Bad Company ranks amongst classic rock’s most iconic supergroups. The quartet, comprised of former Free members Paul Rodgers (vocals) and Simon Kirke (drums), former King Crimson member Boz Burrell (bass), and former Mott the Hoople member Mick Ralphs (guitar), released six studio albums in the period from 1974-1982, the majority of which have been well received by rock fans for decades. The band, the first signed to Led Zeppelin’s Swan Song record label in the 1970s, remains revered as one of classic rock’s all-time best, having shown off musical diversity on nearly every release. Later incarnations of the band, with a different lineup, released some decent music but failed to recapture the iconic sound of the original (and best) version of the band.
Bad Company released their self-titled debut album in 1974, and follow-up Straight Shooter in 1975. These two records have now gotten Deluxe Edition reissues, filled with bonus tracks that include demos, alternate session takes, alternative/early versions of songs, and plenty more on a second bonus disc. How do these albums hold up four decades later, and are these editions worth picking up if you already own the albums in some shape or form?
The band's debut was instantly a rock classic; every single song on this album has gotten some decent recognition and radio play, and rightfully so. This is one of rock’s most iconic records; everyone should own this album. “Can’t Get Enough” is one of classic rock’s quintessential pop rock songs. “Ready for Love” is a remake of a cut from Mick Ralph’s Mott the Hoople days, but this more musically mature take on the song is the definitive one. The musical diversity is demonstrated beautifully throughout the record, the group can go from classic hard rock like “Rock Steady” to a melodic and slow ballad like “Don’t Let Me Down” (not a cover of the Beatles song) with the greatest of ease. The band’s eponymous track is a great cut combining balladic piano-driven verses with a hard rocking, anthematic chorus, and it remains their definitive song. “Movin’ On” is another great pop rocker that deserved more radio play. Closing cut “Seagull” is a beautiful acoustic ballad that is easily amongst the strongest songs the band ever recorded, even if it never quite gets the proper credit compared to some of the other hits present. The debut is easily Bad Company’s strongest record; there is not one weak song here.
Following up an album like the band’s debut is difficult, but Straight Shooter, the band’s sophomore album from 1975, managed to accomplish just that. It is not quite the classic that the first record was, but that does not stop the band from serving up another album's worth of excellent music. “Good Lovin’ Gone Bad” is a strong opener that perfectly rides the line between hard rock and pop rock, with great guitar riffs and Paul Rodgers vocals. “Feel Like Makin’ Love” is a terrific “half ballad” of sorts that beautifully shows off what the band is capable of. “Shooting Star,” penned by Rodgers, is a fantastic ballad about an ill-fated rock star who rises to fame, only to meet his doom at the hands of some all too common vices. Aside from those three hits, though, this record still serves up some amazing deep cuts as well. “Weep No More” is a great piano-driven pop song that is severely underrated. “Deal With the Preacher” is Bad Company at their hard rock best. “Wild Fire Woman” is another one of those great rock anthems that combines assorted musical elements to create a fine end result. Clocking in at just under four minutes, “Anna” is a fantastic ballad with Paul Rodgers serving up another fine vocal performance. “Call On Me” closes out the record in fine form, with a nice mixture of piano and guitar. The album never quite rises to the heights of the debut, but is certainly no slouch musically, nor does it feel like a rehash.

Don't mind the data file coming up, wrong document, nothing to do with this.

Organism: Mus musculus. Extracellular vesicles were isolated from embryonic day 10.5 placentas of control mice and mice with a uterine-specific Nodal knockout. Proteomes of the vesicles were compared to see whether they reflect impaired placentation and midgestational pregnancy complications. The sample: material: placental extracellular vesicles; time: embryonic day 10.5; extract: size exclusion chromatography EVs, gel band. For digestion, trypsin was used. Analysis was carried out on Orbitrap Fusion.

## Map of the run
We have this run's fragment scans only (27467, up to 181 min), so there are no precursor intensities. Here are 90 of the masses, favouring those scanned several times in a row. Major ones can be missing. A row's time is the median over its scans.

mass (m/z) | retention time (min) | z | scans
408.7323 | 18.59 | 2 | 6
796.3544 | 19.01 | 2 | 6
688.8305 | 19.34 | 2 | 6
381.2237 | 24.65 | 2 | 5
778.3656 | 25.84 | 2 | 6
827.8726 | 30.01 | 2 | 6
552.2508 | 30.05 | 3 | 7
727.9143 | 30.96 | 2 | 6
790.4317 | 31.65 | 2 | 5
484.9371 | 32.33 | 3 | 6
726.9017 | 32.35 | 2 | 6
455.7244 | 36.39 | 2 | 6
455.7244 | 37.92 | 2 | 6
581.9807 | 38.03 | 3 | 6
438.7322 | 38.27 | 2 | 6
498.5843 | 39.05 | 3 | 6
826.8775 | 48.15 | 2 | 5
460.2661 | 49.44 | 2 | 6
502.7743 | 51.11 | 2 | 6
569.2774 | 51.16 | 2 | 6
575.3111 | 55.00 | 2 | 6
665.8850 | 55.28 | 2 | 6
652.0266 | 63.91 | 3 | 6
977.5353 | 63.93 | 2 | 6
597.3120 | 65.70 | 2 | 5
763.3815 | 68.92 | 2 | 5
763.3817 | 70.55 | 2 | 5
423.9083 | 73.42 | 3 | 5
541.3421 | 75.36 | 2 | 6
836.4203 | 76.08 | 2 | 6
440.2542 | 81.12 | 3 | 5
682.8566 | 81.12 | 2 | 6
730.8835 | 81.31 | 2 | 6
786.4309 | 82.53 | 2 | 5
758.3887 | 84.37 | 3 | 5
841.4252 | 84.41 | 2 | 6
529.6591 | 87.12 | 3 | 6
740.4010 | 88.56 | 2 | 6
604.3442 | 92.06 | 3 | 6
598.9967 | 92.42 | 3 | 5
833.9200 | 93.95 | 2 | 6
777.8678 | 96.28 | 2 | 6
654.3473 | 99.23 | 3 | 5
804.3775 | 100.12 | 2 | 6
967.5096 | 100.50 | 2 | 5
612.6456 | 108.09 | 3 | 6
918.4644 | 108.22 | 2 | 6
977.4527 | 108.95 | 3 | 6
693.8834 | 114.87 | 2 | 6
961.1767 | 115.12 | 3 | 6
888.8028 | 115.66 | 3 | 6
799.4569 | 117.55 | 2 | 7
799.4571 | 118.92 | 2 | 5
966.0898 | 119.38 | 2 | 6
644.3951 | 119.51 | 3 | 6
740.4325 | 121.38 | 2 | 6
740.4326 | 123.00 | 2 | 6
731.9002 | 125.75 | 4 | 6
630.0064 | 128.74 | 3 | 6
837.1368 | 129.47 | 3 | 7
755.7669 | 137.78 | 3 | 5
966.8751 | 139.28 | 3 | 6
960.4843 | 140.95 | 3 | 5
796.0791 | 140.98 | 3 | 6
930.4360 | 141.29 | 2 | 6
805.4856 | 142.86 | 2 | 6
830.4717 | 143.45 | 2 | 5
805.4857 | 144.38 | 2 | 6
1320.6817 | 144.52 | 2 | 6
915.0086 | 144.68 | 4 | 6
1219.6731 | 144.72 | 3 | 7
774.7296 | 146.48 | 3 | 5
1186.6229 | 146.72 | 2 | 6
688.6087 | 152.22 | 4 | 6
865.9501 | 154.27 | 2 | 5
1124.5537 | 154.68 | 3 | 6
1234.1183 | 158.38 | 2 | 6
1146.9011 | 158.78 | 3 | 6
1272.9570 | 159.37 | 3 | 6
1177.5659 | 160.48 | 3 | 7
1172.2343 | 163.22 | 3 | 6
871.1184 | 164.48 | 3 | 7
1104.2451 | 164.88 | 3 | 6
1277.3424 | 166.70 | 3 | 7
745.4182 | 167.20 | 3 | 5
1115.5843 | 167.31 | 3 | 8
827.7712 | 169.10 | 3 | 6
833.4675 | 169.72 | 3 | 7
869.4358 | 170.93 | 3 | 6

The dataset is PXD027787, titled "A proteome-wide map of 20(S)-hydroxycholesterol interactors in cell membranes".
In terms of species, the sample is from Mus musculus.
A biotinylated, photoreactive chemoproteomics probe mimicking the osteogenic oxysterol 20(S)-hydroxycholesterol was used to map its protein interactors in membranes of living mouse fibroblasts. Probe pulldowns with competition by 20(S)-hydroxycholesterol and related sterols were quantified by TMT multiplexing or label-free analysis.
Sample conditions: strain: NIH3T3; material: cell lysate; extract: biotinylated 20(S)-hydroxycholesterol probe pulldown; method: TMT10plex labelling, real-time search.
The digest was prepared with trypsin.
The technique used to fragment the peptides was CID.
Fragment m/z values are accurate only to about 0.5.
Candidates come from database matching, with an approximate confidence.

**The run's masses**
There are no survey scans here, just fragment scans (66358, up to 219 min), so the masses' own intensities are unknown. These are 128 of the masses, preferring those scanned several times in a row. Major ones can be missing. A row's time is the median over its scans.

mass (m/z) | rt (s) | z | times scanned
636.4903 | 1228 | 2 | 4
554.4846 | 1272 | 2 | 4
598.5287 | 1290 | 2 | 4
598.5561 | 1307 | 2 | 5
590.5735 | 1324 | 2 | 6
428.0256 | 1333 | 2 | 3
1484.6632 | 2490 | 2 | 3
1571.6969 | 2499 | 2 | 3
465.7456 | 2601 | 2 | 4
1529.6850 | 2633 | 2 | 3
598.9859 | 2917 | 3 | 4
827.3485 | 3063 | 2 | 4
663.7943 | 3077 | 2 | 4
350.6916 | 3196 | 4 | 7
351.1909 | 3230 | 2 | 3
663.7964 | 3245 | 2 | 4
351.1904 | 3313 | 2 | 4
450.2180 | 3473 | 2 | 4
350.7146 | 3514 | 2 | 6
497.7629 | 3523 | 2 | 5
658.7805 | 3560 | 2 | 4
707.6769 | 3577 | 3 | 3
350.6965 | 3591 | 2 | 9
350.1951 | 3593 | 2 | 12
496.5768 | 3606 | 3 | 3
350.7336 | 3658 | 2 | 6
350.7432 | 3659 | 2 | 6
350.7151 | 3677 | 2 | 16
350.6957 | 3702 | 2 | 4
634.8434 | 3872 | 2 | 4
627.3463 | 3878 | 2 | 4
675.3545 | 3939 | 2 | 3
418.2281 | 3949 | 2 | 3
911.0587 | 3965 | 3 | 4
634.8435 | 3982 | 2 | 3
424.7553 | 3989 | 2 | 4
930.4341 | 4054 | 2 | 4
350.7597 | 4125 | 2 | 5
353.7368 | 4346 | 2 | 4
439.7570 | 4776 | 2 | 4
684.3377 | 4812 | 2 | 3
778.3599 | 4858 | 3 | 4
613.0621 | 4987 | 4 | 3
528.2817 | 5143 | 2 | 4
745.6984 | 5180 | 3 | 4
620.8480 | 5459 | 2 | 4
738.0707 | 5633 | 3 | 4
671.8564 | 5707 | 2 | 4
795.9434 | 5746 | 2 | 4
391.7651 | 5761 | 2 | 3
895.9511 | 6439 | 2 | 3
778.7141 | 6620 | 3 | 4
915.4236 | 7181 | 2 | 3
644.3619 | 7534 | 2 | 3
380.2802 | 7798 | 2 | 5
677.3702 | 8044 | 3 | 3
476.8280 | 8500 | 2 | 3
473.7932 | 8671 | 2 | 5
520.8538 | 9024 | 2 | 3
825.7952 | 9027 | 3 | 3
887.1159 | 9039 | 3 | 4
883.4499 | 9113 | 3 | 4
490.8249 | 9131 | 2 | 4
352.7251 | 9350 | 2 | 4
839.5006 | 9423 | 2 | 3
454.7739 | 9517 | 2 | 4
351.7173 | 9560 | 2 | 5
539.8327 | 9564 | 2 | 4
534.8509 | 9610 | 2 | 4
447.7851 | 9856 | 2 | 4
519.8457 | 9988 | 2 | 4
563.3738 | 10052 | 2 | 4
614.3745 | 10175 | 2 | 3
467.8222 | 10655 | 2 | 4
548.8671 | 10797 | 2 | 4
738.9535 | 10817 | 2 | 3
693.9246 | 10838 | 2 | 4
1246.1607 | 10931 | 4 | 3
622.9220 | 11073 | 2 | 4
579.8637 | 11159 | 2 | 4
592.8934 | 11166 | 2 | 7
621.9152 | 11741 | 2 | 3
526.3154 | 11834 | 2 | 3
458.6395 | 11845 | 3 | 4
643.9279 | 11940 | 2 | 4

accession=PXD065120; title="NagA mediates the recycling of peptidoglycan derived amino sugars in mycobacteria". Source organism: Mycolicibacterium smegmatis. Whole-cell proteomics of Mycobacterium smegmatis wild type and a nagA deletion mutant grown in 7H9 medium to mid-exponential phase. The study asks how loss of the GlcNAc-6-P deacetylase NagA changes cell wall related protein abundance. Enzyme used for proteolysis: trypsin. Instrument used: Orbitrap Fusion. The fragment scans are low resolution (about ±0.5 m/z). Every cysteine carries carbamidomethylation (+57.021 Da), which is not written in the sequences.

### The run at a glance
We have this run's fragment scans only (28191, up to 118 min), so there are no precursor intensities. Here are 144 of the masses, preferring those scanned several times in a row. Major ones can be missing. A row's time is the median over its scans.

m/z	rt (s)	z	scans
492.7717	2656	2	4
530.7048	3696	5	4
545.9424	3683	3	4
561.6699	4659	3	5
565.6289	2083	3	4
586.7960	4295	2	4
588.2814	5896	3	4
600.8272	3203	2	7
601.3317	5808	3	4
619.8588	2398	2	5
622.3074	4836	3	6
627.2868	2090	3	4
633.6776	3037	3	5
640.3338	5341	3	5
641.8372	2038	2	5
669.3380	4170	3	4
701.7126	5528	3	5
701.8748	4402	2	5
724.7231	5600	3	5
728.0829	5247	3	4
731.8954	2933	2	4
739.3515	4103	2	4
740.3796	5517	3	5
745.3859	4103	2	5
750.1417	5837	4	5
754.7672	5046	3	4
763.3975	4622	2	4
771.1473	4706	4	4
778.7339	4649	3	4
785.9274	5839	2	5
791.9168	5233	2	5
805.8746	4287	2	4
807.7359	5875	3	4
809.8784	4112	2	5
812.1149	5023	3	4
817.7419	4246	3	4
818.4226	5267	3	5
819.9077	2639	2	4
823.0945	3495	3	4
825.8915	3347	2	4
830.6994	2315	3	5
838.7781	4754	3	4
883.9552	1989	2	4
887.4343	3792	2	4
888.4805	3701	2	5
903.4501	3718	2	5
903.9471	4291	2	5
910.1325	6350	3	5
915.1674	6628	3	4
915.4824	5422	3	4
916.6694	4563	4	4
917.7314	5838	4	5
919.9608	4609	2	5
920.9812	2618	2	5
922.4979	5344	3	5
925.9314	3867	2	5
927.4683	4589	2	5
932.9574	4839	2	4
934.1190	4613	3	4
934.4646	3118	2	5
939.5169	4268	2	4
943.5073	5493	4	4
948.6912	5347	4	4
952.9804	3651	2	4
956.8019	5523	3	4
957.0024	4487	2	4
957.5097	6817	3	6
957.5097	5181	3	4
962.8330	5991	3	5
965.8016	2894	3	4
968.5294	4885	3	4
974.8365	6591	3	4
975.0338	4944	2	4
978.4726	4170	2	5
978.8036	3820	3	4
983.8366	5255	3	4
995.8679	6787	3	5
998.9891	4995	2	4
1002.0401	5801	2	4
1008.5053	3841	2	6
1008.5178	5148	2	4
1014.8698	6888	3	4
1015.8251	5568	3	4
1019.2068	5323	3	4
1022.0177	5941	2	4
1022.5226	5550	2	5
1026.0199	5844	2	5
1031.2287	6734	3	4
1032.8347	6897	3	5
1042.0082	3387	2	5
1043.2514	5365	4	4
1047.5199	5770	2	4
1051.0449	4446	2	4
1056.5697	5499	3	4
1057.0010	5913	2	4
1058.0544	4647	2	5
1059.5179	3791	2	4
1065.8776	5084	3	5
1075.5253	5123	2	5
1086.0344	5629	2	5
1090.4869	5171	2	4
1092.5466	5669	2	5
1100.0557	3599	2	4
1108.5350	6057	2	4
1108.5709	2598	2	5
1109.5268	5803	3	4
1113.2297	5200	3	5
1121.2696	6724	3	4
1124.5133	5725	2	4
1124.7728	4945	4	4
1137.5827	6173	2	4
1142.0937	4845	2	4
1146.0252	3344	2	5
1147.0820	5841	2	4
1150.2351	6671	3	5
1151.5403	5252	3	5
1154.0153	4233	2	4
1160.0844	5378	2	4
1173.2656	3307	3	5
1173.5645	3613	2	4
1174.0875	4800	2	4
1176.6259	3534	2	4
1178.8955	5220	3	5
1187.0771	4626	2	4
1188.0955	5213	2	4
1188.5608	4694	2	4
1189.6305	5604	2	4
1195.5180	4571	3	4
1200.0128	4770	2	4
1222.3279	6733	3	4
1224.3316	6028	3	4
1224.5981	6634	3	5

The bonus material is likely what you are most curious about if you are reading this review, and I have to give the powers that be some serious credit for unearthing what they did here! You get rare, early demos and session takes of some of the band’s most iconic songs, and some outright unreleased compositions. There are even some rare B-sides included here as well (some of these B-sides had previously seen release in The Official Bad Company Anthology hits collection). It is interesting to see these early takes on the future hits; some musical elements are radically different from the final cuts! If you are a die-hard fan, these bonus discs of rare cuts definitely make the new editions worth picking up.
Bad Company remains one of the most legendary bands in rock, and their first two records are classics for the ages. These reissues do the classic releases justice, giving fans an onslaught of rare material that you will, for the most part, not be able to hear anywhere else. If you are a die-hard, you will want to add these to your collections. Casual/new fans will probably be fine with the single disc releases that they may or may not already own, but big time Bad Company fans will find these reissues to be must owns. Highest recommendations!